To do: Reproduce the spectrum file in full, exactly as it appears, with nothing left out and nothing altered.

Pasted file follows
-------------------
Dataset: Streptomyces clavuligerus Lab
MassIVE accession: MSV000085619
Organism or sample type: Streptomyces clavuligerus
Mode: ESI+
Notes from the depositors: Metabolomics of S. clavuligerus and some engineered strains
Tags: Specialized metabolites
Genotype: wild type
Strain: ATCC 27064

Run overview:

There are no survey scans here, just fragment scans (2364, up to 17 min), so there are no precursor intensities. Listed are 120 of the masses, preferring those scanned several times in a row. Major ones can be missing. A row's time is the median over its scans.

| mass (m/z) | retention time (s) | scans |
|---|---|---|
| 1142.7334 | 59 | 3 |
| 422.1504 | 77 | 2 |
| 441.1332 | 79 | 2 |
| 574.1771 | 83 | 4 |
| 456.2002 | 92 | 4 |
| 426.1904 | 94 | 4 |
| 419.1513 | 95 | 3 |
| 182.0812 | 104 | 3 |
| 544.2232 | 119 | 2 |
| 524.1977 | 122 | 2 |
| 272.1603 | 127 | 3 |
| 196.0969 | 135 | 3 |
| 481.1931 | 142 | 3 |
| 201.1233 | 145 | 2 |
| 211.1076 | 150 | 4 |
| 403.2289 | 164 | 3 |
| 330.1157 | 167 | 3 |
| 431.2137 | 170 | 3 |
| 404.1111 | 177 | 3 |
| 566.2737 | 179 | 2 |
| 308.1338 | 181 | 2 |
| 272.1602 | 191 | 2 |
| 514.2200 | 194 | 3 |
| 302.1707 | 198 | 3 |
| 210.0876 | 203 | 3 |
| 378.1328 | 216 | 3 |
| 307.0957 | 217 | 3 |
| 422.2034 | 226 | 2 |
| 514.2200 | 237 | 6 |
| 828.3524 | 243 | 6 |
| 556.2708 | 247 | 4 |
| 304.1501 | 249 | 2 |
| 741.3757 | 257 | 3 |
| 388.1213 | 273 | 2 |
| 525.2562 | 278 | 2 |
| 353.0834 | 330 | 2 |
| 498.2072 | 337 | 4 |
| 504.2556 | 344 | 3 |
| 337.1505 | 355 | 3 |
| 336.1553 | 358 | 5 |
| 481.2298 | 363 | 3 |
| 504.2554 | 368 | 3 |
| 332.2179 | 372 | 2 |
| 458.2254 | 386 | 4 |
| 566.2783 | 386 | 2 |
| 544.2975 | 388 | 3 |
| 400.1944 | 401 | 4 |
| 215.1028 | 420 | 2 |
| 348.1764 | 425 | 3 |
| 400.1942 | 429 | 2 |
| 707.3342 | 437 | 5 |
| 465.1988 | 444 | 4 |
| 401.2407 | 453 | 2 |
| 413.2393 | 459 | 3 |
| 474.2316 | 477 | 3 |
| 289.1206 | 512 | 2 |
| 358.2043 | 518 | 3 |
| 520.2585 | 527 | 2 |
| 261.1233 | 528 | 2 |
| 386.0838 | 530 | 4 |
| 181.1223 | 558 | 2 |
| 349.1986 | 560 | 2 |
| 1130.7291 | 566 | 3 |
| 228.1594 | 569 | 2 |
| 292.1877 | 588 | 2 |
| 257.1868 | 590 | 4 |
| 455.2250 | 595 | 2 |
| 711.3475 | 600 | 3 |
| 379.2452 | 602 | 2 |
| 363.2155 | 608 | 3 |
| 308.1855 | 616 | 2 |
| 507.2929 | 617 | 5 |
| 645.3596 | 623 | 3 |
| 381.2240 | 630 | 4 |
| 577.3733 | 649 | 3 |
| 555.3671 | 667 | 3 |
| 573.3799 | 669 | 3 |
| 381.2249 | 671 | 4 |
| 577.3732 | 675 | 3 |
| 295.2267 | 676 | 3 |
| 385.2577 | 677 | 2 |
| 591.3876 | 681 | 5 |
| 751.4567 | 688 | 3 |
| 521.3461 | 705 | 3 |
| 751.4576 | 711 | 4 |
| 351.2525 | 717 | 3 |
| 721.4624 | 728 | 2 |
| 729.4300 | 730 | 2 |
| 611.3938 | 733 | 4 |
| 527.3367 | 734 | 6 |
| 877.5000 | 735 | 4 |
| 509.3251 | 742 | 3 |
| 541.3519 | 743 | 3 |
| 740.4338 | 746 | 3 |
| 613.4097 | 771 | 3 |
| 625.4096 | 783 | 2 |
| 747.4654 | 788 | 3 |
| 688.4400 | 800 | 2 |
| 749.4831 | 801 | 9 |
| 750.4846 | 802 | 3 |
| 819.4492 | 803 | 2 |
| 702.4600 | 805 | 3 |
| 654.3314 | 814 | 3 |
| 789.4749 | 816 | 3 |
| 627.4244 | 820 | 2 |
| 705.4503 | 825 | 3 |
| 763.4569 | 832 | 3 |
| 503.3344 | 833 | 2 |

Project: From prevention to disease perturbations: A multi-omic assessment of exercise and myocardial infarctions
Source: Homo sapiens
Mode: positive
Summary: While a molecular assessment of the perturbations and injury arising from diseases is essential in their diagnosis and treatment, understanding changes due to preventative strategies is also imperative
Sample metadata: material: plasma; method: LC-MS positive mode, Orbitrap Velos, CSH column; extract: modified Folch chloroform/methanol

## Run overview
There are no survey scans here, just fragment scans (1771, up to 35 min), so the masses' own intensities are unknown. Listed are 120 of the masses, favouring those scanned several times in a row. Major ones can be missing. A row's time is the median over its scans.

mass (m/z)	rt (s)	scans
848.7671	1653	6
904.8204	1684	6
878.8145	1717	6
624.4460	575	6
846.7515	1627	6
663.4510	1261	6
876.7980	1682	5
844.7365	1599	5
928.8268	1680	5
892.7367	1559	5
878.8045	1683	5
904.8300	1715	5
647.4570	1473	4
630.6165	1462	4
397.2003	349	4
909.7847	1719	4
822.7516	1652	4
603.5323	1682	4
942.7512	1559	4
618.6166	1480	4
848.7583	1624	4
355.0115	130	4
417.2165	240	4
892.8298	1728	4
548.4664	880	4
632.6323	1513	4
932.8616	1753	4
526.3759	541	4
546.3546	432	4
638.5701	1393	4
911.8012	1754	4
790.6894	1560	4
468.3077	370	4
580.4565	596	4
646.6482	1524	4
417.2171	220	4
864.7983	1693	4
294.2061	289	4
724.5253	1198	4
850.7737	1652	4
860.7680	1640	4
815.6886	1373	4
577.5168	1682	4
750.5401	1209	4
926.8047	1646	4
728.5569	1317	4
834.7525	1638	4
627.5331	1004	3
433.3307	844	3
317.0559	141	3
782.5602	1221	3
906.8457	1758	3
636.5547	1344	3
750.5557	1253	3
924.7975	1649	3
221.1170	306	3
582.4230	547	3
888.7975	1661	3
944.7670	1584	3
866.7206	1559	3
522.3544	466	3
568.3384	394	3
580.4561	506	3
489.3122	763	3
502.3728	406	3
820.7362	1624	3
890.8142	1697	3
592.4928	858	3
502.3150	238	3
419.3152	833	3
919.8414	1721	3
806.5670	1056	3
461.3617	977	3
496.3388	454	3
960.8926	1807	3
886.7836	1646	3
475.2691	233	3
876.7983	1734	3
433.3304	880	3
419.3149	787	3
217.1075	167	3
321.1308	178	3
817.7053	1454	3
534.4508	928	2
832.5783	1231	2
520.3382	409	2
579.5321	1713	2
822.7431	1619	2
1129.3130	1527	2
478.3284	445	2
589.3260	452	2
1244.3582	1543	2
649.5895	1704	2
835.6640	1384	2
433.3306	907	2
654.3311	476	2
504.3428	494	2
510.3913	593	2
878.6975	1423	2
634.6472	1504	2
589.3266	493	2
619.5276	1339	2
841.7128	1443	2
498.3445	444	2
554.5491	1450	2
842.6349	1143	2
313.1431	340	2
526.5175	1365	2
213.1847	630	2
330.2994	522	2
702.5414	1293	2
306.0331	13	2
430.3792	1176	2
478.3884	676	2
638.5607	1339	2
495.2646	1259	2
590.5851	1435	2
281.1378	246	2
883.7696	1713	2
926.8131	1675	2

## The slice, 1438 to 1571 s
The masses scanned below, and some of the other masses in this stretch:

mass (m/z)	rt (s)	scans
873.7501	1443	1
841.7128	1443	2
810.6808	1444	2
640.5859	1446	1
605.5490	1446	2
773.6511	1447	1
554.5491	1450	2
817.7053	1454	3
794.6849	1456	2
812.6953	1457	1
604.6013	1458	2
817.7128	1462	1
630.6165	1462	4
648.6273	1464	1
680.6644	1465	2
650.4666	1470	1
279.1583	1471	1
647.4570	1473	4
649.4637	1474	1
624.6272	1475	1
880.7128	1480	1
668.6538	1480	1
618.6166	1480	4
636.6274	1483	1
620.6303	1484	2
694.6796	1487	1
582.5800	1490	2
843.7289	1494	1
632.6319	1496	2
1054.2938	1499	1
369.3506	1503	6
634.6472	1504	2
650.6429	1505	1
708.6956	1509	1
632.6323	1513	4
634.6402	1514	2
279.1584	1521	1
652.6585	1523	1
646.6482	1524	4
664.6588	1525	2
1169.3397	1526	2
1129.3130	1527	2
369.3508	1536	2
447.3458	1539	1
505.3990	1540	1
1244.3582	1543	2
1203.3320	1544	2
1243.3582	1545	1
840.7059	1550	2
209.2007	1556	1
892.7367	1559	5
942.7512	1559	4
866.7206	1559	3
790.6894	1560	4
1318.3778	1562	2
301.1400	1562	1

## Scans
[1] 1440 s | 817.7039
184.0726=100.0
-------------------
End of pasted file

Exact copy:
Dataset: Streptomyces clavuligerus Lab
MassIVE accession: MSV000085619
Organism or sample type: Streptomyces clavuligerus
Mode: ESI+
Notes from the depositors: Metabolomics of S. clavuligerus and some engineered strains
Tags: Specialized metabolites
Genotype: wild type
Strain: ATCC 27064

Run overview:

There are no survey scans here, just fragment scans (2364, up to 17 min), so there are no precursor intensities. Listed are 120 of the masses, preferring those scanned several times in a row. Major ones can be missing. A row's time is the median over its scans.

| mass (m/z) | retention time (s) | scans |
|---|---|---|
| 1142.7334 | 59 | 3 |
| 422.1504 | 77 | 2 |
| 441.1332 | 79 | 2 |
| 574.1771 | 83 | 4 |
| 456.2002 | 92 | 4 |
| 426.1904 | 94 | 4 |
| 419.1513 | 95 | 3 |
| 182.0812 | 104 | 3 |
| 544.2232 | 119 | 2 |
| 524.1977 | 122 | 2 |
| 272.1603 | 127 | 3 |
| 196.0969 | 135 | 3 |
| 481.1931 | 142 | 3 |
| 201.1233 | 145 | 2 |
| 211.1076 | 150 | 4 |
| 403.2289 | 164 | 3 |
| 330.1157 | 167 | 3 |
| 431.2137 | 170 | 3 |
| 404.1111 | 177 | 3 |
| 566.2737 | 179 | 2 |
| 308.1338 | 181 | 2 |
| 272.1602 | 191 | 2 |
| 514.2200 | 194 | 3 |
| 302.1707 | 198 | 3 |
| 210.0876 | 203 | 3 |
| 378.1328 | 216 | 3 |
| 307.0957 | 217 | 3 |
| 422.2034 | 226 | 2 |
| 514.2200 | 237 | 6 |
| 828.3524 | 243 | 6 |
| 556.2708 | 247 | 4 |
| 304.1501 | 249 | 2 |
| 741.3757 | 257 | 3 |
| 388.1213 | 273 | 2 |
| 525.2562 | 278 | 2 |
| 353.0834 | 330 | 2 |
| 498.2072 | 337 | 4 |
| 504.2556 | 344 | 3 |
| 337.1505 | 355 | 3 |
| 336.1553 | 358 | 5 |
| 481.2298 | 363 | 3 |
| 504.2554 | 368 | 3 |
| 332.2179 | 372 | 2 |
| 458.2254 | 386 | 4 |
| 566.2783 | 386 | 2 |
| 544.2975 | 388 | 3 |
| 400.1944 | 401 | 4 |
| 215.1028 | 420 | 2 |
| 348.1764 | 425 | 3 |
| 400.1942 | 429 | 2 |
| 707.3342 | 437 | 5 |
| 465.1988 | 444 | 4 |
| 401.2407 | 453 | 2 |
| 413.2393 | 459 | 3 |
| 474.2316 | 477 | 3 |
| 289.1206 | 512 | 2 |
| 358.2043 | 518 | 3 |
| 520.2585 | 527 | 2 |
| 261.1233 | 528 | 2 |
| 386.0838 | 530 | 4 |
| 181.1223 | 558 | 2 |
| 349.1986 | 560 | 2 |
| 1130.7291 | 566 | 3 |
| 228.1594 | 569 | 2 |
| 292.1877 | 588 | 2 |
| 257.1868 | 590 | 4 |
| 455.2250 | 595 | 2 |
| 711.3475 | 600 | 3 |
| 379.2452 | 602 | 2 |
| 363.2155 | 608 | 3 |
| 308.1855 | 616 | 2 |
| 507.2929 | 617 | 5 |
| 645.3596 | 623 | 3 |
| 381.2240 | 630 | 4 |
| 577.3733 | 649 | 3 |
| 555.3671 | 667 | 3 |
| 573.3799 | 669 | 3 |
| 381.2249 | 671 | 4 |
| 577.3732 | 675 | 3 |
| 295.2267 | 676 | 3 |
| 385.2577 | 677 | 2 |
| 591.3876 | 681 | 5 |
| 751.4567 | 688 | 3 |
| 521.3461 | 705 | 3 |
| 751.4576 | 711 | 4 |
| 351.2525 | 717 | 3 |
| 721.4624 | 728 | 2 |
| 729.4300 | 730 | 2 |
| 611.3938 | 733 | 4 |
| 527.3367 | 734 | 6 |
| 877.5000 | 735 | 4 |
| 509.3251 | 742 | 3 |
| 541.3519 | 743 | 3 |
| 740.4338 | 746 | 3 |
| 613.4097 | 771 | 3 |
| 625.4096 | 783 | 2 |
| 747.4654 | 788 | 3 |
| 688.4400 | 800 | 2 |
| 749.4831 | 801 | 9 |
| 750.4846 | 802 | 3 |
| 819.4492 | 803 | 2 |
| 702.4600 | 805 | 3 |
| 654.3314 | 814 | 3 |
| 789.4749 | 816 | 3 |
| 627.4244 | 820 | 2 |
| 705.4503 | 825 | 3 |
| 763.4569 | 832 | 3 |
| 503.3344 | 833 | 2 |

Project: From prevention to disease perturbations: A multi-omic assessment of exercise and myocardial infarctions
Source: Homo sapiens
Mode: positive
Summary: While a molecular assessment of the perturbations and injury arising from diseases is essential in their diagnosis and treatment, understanding changes due to preventative strategies is also imperative
Sample metadata: material: plasma; method: LC-MS positive mode, Orbitrap Velos, CSH column; extract: modified Folch chloroform/methanol

## Run overview
There are no survey scans here, just fragment scans (1771, up to 35 min), so the masses' own intensities are unknown. Listed are 120 of the masses, favouring those scanned several times in a row. Major ones can be missing. A row's time is the median over its scans.

mass (m/z)	rt (s)	scans
848.7671	1653	6
904.8204	1684	6
878.8145	1717	6
624.4460	575	6
846.7515	1627	6
663.4510	1261	6
876.7980	1682	5
844.7365	1599	5
928.8268	1680	5
892.7367	1559	5
878.8045	1683	5
904.8300	1715	5
647.4570	1473	4
630.6165	1462	4
397.2003	349	4
909.7847	1719	4
822.7516	1652	4
603.5323	1682	4
942.7512	1559	4
618.6166	1480	4
848.7583	1624	4
355.0115	130	4
417.2165	240	4
892.8298	1728	4
548.4664	880	4
632.6323	1513	4
932.8616	1753	4
526.3759	541	4
546.3546	432	4
638.5701	1393	4
911.8012	1754	4
790.6894	1560	4
468.3077	370	4
580.4565	596	4
646.6482	1524	4
417.2171	220	4
864.7983	1693	4
294.2061	289	4
724.5253	1198	4
850.7737	1652	4
860.7680	1640	4
815.6886	1373	4
577.5168	1682	4
750.5401	1209	4
926.8047	1646	4
728.5569	1317	4
834.7525	1638	4
627.5331	1004	3
433.3307	844	3
317.0559	141	3
782.5602	1221	3
906.8457	1758	3
636.5547	1344	3
750.5557	1253	3
924.7975	1649	3
221.1170	306	3
582.4230	547	3
888.7975	1661	3
944.7670	1584	3
866.7206	1559	3
522.3544	466	3
568.3384	394	3
580.4561	506	3
489.3122	763	3
502.3728	406	3
820.7362	1624	3
890.8142	1697	3
592.4928	858	3
502.3150	238	3
419.3152	833	3
919.8414	1721	3
806.5670	1056	3
461.3617	977	3
496.3388	454	3
960.8926	1807	3
886.7836	1646	3
475.2691	233	3
876.7983	1734	3
433.3304	880	3
419.3149	787	3
217.1075	167	3
321.1308	178	3
817.7053	1454	3
534.4508	928	2
832.5783	1231	2
520.3382	409	2
579.5321	1713	2
822.7431	1619	2
1129.3130	1527	2
478.3284	445	2
589.3260	452	2
1244.3582	1543	2
649.5895	1704	2
835.6640	1384	2
433.3306	907	2
654.3311	476	2
504.3428	494	2
510.3913	593	2
878.6975	1423	2
634.6472	1504	2
589.3266	493	2
619.5276	1339	2
841.7128	1443	2
498.3445	444	2
554.5491	1450	2
842.6349	1143	2
313.1431	340	2
526.5175	1365	2
213.1847	630	2
330.2994	522	2
702.5414	1293	2
306.0331	13	2
430.3792	1176	2
478.3884	676	2
638.5607	1339	2
495.2646	1259	2
590.5851	1435	2
281.1378	246	2
883.7696	1713	2
926.8131	1675	2

## The slice, 1438 to 1571 s
The masses scanned below, and some of the other masses in this stretch:

mass (m/z)	rt (s)	scans
873.7501	1443	1
841.7128	1443	2
810.6808	1444	2
640.5859	1446	1
605.5490	1446	2
773.6511	1447	1
554.5491	1450	2
817.7053	1454	3
794.6849	1456	2
812.6953	1457	1
604.6013	1458	2
817.7128	1462	1
630.6165	1462	4
648.6273	1464	1
680.6644	1465	2
650.4666	1470	1
279.1583	1471	1
647.4570	1473	4
649.4637	1474	1
624.6272	1475	1
880.7128	1480	1
668.6538	1480	1
618.6166	1480	4
636.6274	1483	1
620.6303	1484	2
694.6796	1487	1
582.5800	1490	2
843.7289	1494	1
632.6319	1496	2
1054.2938	1499	1
369.3506	1503	6
634.6472	1504	2
650.6429	1505	1
708.6956	1509	1
632.6323	1513	4
634.6402	1514	2
279.1584	1521	1
652.6585	1523	1
646.6482	1524	4
664.6588	1525	2
1169.3397	1526	2
1129.3130	1527	2
369.3508	1536	2
447.3458	1539	1
505.3990	1540	1
1244.3582	1543	2
1203.3320	1544	2
1243.3582	1545	1
840.7059	1550	2
209.2007	1556	1
892.7367	1559	5
942.7512	1559	4
866.7206	1559	3
790.6894	1560	4
1318.3778	1562	2
301.1400	1562	1

## Scans
[1] 1440 s | 817.7039
184.0726=100.0